About Cervical Cancer
Cervical cancer is the second most common cancer in women worldwide. In the U.S., the American Cancer Society estimated that in 2009, 11,270 women would be diagnosed with cervical cancer and 4,070 women would die of the disease.
Cervical cancer is nearly 100 percent preventable, yet each year, about 15,000 women in the United States learn that they have cancer of the cervix. The occurrence of deaths from cervical cancer has declined significantly. The good news is that cervical cancer is preventable and curable if it is detected early.
Cervical cancer is caused by persistent infections with high‐risk types of the human papilloma virus (HPV). HPV is a very common sexually transmitted infection that 3 of 4 adults will have at some time in their lives. Most of these infections go away on their own without treatment.
Infections that do not go away on their own can lead to cervical cancer. Cervical cancer, however, is almost always preventable ‐ with the Pap test, the HPV test and the HPV vaccine.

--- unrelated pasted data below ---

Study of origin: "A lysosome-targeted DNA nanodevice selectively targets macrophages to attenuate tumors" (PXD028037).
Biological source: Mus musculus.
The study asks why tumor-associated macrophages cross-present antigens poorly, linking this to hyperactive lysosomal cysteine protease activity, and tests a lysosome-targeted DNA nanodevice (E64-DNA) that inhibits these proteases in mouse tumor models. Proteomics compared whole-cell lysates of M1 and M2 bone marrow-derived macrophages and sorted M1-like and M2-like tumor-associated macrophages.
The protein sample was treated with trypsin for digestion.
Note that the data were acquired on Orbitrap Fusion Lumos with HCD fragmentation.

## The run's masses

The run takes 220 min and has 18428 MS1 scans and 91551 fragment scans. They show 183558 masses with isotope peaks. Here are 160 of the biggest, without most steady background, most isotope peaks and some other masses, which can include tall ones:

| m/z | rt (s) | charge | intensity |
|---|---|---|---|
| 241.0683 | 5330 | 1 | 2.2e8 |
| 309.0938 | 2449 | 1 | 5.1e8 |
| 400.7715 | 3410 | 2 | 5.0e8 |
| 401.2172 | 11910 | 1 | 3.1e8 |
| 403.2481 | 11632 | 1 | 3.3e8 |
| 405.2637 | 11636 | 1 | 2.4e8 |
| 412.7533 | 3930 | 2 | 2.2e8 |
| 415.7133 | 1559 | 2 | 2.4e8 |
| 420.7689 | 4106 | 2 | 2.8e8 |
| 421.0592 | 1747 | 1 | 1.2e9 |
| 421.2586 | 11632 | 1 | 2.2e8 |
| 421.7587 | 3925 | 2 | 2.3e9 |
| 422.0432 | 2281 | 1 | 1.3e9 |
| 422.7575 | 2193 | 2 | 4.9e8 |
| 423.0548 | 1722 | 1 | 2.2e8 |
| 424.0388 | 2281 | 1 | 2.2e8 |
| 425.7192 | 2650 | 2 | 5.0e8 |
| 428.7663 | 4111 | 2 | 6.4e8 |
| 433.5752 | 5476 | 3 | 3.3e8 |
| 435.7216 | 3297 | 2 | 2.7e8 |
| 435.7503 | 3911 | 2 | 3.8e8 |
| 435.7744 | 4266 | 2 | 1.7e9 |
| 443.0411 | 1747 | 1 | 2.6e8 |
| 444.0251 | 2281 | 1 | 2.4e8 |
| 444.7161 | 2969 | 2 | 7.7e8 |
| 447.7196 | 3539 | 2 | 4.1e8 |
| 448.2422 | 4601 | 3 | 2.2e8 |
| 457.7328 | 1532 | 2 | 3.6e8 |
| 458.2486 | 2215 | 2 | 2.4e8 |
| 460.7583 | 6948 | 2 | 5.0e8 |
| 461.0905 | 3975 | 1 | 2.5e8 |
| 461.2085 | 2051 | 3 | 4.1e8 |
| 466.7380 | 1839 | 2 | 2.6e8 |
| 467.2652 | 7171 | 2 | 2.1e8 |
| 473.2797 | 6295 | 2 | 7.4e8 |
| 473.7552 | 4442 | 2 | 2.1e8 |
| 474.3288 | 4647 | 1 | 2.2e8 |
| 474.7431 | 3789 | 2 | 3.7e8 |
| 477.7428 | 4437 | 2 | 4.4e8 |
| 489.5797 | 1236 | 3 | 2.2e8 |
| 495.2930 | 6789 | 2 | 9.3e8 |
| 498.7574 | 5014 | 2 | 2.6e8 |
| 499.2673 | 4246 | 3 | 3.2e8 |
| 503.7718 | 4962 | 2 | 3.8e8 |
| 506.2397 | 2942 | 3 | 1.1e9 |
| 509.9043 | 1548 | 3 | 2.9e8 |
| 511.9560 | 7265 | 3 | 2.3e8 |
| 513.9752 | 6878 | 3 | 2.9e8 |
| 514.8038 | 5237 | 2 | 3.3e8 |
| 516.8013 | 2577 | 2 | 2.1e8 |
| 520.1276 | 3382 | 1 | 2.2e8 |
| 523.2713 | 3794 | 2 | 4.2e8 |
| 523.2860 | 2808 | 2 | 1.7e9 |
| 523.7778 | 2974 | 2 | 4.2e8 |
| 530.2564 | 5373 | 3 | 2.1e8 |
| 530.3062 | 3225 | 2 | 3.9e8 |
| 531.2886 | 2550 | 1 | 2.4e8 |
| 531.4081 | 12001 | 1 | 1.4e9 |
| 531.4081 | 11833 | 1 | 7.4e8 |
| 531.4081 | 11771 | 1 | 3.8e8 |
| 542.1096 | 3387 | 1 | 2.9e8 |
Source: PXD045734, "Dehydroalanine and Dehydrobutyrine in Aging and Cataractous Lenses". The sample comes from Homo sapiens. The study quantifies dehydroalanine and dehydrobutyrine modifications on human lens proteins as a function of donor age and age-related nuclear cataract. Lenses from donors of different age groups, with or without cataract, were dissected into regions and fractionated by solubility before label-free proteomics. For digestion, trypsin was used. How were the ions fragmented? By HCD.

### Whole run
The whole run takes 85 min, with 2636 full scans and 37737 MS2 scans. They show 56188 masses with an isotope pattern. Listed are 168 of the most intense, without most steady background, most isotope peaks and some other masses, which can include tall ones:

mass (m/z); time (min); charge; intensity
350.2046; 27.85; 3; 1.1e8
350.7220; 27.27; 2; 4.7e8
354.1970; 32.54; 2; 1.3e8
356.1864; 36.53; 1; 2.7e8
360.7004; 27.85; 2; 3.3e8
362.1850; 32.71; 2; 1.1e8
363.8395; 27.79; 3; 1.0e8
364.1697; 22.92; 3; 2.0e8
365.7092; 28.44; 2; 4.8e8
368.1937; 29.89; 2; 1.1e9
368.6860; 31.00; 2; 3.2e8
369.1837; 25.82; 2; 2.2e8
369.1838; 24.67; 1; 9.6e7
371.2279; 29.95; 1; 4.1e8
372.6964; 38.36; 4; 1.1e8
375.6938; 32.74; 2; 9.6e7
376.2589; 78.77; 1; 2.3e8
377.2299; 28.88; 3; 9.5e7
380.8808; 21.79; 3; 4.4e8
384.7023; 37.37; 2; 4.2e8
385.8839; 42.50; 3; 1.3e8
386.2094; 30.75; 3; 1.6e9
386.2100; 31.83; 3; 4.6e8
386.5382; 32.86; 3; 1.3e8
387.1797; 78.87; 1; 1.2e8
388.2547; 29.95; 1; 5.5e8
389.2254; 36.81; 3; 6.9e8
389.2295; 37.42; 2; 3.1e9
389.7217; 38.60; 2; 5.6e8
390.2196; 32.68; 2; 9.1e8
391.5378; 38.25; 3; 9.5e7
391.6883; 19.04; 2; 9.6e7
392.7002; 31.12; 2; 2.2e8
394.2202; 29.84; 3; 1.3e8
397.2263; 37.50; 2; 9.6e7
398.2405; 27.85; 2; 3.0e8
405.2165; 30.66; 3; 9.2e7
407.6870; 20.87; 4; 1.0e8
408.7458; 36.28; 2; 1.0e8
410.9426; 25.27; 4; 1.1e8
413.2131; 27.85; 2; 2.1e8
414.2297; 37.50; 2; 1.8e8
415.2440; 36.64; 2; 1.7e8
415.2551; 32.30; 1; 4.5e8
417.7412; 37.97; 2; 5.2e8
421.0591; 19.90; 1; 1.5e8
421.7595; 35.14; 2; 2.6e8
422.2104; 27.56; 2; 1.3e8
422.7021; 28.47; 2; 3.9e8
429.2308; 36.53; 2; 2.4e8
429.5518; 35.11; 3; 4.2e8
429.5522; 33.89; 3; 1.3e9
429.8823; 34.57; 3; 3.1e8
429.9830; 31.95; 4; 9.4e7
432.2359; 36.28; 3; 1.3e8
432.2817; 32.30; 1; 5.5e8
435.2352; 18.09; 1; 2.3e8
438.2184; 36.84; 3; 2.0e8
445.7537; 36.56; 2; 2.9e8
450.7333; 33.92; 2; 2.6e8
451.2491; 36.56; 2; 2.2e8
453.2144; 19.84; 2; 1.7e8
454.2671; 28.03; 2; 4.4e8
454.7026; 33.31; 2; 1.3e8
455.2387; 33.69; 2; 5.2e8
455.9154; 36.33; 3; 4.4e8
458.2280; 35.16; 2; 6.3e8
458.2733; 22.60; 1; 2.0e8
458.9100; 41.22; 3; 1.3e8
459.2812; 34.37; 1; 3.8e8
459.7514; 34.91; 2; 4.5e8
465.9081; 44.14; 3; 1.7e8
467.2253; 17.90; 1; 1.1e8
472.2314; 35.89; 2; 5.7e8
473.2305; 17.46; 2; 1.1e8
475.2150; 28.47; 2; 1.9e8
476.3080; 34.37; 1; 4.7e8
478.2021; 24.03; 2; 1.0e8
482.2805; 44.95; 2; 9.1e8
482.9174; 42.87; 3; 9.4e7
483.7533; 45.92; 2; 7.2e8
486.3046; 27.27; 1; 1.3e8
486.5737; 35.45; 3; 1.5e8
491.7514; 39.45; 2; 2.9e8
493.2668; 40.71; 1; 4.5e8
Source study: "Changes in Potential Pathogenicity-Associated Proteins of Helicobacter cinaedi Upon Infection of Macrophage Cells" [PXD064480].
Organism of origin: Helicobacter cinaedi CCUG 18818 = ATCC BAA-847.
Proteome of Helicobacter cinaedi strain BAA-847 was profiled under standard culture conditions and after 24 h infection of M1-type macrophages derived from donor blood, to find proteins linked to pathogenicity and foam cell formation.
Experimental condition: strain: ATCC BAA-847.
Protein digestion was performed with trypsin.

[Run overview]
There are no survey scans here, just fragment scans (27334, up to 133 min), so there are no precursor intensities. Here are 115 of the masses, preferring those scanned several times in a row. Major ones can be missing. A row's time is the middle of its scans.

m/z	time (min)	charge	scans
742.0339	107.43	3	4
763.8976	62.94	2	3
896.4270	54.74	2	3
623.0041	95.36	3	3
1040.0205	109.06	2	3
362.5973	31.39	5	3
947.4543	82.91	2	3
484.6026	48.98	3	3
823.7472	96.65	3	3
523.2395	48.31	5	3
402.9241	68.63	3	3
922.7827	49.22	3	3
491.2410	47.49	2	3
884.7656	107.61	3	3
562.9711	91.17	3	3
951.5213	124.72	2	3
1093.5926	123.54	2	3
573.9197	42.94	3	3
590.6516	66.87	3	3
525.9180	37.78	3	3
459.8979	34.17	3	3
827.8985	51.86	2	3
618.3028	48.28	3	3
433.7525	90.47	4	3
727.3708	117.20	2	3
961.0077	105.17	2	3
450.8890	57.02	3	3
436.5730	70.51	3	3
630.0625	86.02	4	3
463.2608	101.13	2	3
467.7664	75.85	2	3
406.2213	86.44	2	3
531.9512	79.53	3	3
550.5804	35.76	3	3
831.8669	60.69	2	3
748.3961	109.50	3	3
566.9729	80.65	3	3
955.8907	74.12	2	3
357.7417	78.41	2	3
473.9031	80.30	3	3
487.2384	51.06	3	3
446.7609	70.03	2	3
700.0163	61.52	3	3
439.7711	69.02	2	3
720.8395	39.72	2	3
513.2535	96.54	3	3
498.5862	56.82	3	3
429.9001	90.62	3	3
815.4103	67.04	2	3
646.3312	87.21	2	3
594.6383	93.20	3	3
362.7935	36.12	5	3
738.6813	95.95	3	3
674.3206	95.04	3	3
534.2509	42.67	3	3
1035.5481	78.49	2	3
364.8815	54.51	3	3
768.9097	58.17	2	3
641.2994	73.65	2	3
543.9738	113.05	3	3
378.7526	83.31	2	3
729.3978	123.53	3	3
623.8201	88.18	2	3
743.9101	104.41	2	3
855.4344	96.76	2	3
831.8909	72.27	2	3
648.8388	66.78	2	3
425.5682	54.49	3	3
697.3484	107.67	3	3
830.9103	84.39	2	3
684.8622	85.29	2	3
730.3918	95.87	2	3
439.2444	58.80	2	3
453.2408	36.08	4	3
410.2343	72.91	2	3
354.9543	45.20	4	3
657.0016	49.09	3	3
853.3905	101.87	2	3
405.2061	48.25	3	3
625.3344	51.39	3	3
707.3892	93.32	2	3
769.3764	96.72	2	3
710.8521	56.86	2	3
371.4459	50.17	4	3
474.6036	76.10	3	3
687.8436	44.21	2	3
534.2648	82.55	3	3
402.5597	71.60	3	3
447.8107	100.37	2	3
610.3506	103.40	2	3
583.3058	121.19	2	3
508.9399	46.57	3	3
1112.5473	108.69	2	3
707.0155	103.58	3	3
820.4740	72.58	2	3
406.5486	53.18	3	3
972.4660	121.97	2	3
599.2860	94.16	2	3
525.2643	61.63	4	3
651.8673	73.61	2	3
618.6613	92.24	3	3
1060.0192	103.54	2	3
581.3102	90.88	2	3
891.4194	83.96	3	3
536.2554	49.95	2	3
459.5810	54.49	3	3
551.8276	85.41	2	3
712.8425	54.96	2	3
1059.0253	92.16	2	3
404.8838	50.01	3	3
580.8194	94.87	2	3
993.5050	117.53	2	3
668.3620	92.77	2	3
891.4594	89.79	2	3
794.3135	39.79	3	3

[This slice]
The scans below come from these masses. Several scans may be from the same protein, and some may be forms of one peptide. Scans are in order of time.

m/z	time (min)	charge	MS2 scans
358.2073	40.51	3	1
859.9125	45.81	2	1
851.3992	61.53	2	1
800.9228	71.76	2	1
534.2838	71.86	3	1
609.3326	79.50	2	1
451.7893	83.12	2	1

A Pap test is the traditional method used for cervical cancer screening. An HPV test identifies women who are infected with high‐risk types of HPV that could potentially lead to cervical cancer. Clinical studies suggest that screening with both a Pap test and an HPV test offers women aged 30 and older the best protection against cervical cancer.
HPV vaccines, recommended for 11‐ to 12‐year‐old girls and approved for young women up to age 26, have been shown to be highly effective at preventing infection with the two most common types of HPV that cause approximately 70% of all cervical cancers. HPV vaccination does not protect against all the HPV types that can cause cervical cancer; thus, women who have been vaccinated still need to be screened.
Cervical Cancer Screening Saves Lives, yet...
• 11% of United States women report that they do not have their Pap test screenings.
• In the United States, About 11,000 women are diagnosed with cervical cancer each year and 4,000+ women die in the USA each year from this disease.
• Women in developing countries account for about 85 percent of both the yearly cases of cervical cancer (estimated at 473,000 cases worldwide) and the yearly deaths from cervical cancer (estimated at 253,500 deaths worldwide).
• In the majority of developing countries, cervical cancer remains the number‐one cause of cancer related deaths among women.
• A woman who does not have her three shot prevention vaccine and her regular Pap test screen and HPV test when recommended, significantly increases her chances of developing cervical cancer.
• High‐Risk HPV Types are directly related to cervical cancer, yet many women are unaware of what HPV is or the relationship it has to cervical cancer.